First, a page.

Ocean divers see only what their eyes permit when they descend into the deep corners of the sea, but animators come equipped with the privilege of imagination which allows them to perceive such things in both a brighter and more amusing framework. Innocent schools of fish can become civilized societies, while vibrant coral reefs can become big urban habitats. The fact that the floodgates have opened thanks to computer animation now allows these images to be pure realities - but just as innovation can breed creativity, so can it too breed repetition. Disney/Pixar's "Finding Nemo," released last year to immense commercial success, was the first computer-generated endeavor that gave personality and narrative flair to deep-sea creatures, and now we have "Shark Tale," in which the filmmakers fill the screen with the same familiar backdrops and characterizations that seem to have grown all too common by animation standards. If not for the fact that the visuals remain so colorful and distinctive, in fact, one would almost accuse the studio, Dreamworks, of being too predictable a competitor.
Unconventional brilliance or over-the-top fodder? These are the two answers that come to mind when one questions the achievement that is "Saw," especially as it leaps ever-so-zealously towards an ambitious climax. Up to that point, the movie's near-numbing attack on the senses has a certain zeal that is almost commendable - its approach a drastic departure from the most recent Hollywood horror films - and viewers react, just as the filmmakers hope, with a certain distress that is almost emotionally scar-inducing. But as is required of any movie with the chutzpah to challenge the conventions of value in the cinema, there must also be a certain amount of relevance in the scenario so that it emerges as something more than just a flashy geek show. Director James Wan's serial killer thriller, about a murderer whose streak of homicides makes his victims the target of their own fate, seems to provide little ground for that to happen; while its details are hardcore and gratuitous, the payoff is lackluster, and nearly all the moments in which you expect the film to pull away the mask and reveal a deeper identity end up feeling like long exercises in overkill. The fact that it is all well made on a technical level makes that assertion all the more difficult to face.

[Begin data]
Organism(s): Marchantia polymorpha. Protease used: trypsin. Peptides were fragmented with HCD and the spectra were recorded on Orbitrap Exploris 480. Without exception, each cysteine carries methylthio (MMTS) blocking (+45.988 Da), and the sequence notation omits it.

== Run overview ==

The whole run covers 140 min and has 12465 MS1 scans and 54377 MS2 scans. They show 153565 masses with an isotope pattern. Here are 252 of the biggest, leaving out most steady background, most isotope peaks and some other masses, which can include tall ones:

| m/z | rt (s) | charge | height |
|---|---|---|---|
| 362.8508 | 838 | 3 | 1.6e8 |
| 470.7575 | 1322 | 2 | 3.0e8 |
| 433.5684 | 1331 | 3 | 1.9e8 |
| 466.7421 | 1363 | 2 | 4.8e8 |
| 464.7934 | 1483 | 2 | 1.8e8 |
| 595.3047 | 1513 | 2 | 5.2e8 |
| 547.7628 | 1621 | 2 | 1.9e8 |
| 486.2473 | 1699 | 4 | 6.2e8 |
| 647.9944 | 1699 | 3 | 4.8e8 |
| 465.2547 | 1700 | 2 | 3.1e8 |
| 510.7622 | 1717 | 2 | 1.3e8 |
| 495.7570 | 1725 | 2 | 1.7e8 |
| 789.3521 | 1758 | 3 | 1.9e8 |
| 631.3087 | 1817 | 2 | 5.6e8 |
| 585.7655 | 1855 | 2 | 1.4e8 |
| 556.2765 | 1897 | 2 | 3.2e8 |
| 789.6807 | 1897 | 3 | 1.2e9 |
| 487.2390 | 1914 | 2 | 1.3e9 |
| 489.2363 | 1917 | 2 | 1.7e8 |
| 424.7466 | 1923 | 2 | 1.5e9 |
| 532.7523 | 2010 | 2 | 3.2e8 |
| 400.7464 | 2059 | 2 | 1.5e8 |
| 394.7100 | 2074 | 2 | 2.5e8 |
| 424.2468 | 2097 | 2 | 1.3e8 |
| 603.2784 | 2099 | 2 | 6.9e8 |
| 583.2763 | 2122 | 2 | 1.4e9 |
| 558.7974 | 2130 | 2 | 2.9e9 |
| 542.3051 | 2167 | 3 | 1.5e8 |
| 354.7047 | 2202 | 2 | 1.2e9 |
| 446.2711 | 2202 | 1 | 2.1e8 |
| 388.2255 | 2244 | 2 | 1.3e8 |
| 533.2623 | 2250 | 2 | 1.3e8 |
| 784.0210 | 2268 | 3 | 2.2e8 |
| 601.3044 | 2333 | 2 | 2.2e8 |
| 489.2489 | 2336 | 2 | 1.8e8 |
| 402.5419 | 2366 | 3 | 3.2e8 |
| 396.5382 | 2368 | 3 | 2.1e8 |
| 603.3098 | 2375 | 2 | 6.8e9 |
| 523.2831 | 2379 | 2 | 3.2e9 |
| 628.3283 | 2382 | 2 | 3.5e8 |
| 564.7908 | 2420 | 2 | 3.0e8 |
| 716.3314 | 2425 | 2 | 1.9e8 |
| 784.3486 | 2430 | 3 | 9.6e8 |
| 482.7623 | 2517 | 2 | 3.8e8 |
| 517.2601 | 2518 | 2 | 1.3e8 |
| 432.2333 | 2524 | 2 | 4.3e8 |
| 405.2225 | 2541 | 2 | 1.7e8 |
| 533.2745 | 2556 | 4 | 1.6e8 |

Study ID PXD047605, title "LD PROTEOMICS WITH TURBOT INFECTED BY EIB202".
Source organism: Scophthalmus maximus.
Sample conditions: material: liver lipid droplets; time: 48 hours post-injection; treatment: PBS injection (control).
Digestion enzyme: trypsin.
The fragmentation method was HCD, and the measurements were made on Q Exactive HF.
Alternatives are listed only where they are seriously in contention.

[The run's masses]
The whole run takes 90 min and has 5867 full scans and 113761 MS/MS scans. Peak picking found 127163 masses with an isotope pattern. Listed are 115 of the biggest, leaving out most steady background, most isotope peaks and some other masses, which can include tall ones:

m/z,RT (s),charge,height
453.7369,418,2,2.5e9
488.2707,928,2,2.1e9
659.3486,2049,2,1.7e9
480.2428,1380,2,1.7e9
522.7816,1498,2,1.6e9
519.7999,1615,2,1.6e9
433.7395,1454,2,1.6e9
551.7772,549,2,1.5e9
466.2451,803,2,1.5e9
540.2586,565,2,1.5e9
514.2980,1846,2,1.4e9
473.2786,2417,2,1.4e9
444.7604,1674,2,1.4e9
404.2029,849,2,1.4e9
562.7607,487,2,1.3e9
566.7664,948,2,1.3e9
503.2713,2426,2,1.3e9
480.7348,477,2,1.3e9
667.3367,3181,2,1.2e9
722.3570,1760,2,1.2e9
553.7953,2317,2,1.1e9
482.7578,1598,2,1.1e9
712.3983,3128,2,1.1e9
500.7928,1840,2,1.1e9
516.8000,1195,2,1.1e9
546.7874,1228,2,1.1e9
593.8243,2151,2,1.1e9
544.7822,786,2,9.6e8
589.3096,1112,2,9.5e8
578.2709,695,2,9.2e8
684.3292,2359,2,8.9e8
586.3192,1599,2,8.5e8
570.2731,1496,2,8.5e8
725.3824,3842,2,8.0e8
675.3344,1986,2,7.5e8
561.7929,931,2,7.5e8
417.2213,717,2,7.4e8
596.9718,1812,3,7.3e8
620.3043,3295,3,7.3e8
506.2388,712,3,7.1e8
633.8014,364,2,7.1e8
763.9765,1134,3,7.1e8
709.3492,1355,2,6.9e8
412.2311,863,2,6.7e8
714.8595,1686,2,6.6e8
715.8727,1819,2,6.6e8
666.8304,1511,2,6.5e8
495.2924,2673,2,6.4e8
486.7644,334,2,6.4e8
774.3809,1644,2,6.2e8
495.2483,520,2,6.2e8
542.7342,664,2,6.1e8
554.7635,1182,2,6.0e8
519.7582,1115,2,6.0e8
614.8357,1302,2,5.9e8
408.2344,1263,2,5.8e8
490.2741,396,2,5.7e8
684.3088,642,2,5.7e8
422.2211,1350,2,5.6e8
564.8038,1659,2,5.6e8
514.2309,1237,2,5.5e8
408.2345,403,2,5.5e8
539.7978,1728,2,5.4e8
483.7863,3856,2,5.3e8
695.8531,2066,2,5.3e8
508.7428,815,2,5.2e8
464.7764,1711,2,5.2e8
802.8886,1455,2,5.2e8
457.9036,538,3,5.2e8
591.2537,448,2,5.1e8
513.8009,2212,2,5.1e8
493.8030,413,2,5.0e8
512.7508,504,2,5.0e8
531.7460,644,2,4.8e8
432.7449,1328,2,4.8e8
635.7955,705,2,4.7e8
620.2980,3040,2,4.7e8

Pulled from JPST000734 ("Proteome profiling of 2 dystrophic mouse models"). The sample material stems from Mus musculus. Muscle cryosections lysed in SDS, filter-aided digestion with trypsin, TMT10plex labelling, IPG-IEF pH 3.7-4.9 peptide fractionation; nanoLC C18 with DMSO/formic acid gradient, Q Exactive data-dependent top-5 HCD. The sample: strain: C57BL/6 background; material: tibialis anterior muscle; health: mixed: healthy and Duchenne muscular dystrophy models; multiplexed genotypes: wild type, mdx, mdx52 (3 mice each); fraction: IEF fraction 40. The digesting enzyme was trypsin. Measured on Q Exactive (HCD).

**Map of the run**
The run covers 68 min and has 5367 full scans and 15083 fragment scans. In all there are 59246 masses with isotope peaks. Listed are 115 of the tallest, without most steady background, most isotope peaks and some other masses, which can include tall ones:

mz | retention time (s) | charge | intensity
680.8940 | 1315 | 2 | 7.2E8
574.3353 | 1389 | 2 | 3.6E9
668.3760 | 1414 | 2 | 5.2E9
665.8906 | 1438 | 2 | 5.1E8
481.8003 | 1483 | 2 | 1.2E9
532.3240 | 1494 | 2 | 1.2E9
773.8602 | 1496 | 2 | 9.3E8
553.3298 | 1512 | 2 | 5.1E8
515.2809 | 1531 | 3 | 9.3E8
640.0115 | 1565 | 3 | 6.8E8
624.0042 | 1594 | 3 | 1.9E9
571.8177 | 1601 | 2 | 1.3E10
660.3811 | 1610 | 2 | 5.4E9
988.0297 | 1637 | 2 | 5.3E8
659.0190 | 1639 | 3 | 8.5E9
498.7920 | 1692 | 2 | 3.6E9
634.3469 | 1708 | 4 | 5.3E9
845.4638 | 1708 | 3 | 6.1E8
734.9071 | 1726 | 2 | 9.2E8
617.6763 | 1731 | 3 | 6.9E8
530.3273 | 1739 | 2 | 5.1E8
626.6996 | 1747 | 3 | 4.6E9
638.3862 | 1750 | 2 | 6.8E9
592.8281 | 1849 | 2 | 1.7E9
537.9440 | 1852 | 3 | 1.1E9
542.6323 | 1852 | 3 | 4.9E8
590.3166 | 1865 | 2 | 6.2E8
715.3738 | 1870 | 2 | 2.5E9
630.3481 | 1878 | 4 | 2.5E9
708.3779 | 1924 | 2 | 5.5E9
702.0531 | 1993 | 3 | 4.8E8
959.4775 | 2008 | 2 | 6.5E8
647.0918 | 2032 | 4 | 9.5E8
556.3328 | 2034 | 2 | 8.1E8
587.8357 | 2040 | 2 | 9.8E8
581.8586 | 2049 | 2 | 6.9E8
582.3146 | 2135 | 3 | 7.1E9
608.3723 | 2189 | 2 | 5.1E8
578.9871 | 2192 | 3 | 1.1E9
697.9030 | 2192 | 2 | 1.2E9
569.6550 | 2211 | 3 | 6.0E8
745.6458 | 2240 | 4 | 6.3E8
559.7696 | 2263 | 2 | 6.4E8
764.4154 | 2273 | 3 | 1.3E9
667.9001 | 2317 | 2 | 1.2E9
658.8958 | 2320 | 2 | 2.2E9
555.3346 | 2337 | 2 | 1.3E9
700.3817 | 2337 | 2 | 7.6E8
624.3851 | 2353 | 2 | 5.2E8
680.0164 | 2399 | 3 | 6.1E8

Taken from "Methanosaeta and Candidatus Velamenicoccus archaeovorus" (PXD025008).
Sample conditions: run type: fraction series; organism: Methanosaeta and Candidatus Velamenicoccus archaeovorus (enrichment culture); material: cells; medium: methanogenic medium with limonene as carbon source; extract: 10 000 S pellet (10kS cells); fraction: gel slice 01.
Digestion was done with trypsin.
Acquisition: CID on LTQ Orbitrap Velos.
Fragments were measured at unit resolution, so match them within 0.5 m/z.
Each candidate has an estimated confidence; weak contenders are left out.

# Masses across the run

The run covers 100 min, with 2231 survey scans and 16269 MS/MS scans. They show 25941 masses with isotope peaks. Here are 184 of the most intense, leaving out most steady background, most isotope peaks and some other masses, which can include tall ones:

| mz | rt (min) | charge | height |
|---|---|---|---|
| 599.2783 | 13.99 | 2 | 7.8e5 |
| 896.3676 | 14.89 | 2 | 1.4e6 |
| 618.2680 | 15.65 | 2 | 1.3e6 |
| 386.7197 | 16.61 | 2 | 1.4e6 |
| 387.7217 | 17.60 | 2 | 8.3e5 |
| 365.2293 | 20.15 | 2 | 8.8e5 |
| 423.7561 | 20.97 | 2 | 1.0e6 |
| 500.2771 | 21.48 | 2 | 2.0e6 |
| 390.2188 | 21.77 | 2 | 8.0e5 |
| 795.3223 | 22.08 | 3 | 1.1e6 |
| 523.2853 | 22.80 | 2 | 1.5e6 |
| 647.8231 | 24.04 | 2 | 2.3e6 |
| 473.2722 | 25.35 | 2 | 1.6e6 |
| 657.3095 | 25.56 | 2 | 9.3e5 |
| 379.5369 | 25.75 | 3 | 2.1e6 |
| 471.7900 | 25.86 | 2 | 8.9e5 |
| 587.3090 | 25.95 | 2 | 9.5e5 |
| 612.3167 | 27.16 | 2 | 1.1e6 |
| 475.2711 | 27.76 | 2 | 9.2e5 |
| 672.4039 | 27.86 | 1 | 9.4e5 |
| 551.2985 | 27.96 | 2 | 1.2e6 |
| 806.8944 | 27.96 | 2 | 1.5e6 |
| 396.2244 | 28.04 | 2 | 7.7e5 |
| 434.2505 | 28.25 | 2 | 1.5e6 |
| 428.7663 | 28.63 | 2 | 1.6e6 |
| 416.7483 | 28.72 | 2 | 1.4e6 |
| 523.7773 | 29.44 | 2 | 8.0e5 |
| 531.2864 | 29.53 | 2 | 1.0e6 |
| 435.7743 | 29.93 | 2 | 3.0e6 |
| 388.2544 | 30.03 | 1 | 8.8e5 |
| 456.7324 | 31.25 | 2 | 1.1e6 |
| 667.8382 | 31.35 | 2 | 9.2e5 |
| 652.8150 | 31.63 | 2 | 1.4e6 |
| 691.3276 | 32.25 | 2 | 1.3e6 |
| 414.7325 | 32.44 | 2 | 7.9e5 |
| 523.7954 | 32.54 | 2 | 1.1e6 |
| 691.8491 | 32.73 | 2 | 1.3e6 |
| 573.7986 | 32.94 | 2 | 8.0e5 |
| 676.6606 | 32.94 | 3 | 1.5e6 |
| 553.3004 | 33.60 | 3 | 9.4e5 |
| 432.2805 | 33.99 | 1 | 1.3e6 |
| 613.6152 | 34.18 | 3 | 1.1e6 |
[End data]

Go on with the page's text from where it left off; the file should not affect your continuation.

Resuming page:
Pixar's "The Incredibles" is by far the best of the CGI-animated films in the Disney canon, a wondrous and exciting spectacle that is just as enticing narratively as it is visually, and a film that reaffirms the strength of the animator's imagination. It's also a considerably extreme departure from the Pixar standard, side-stepping the widely-accepted "buddy movie" approach of films like "Finding Nemo" and "Toy Story" so that it can charter new and more satirical territory - namely, a story involving a family of misfit superheroes. The leader of the pack, Mr. Incredible, is kind of like a Superman with more compatible social skills, and his partner in crime, the virtuous and fetching Elastigirl, is a headstrong woman who is perfectly capable of holding her own against a job dominated by the male ego. Together, they live by the tasks of any standard superhero formula - save the world, try to live a "normal" life, then save the world all over again - but as the movie opens, their vocation of choice is suddenly undermined by the onslaught of countless frivolous lawsuits (in one instance, Mr. Incredible saves a suicidal man but winds up injuring him in the process, thus resulting in a legal battle). With the profession now threatened, heroes worldwide turn in their masks and enroll in the Superhero Relocation Program. Their days of saving lives and correcting misdeeds, it seems, are over.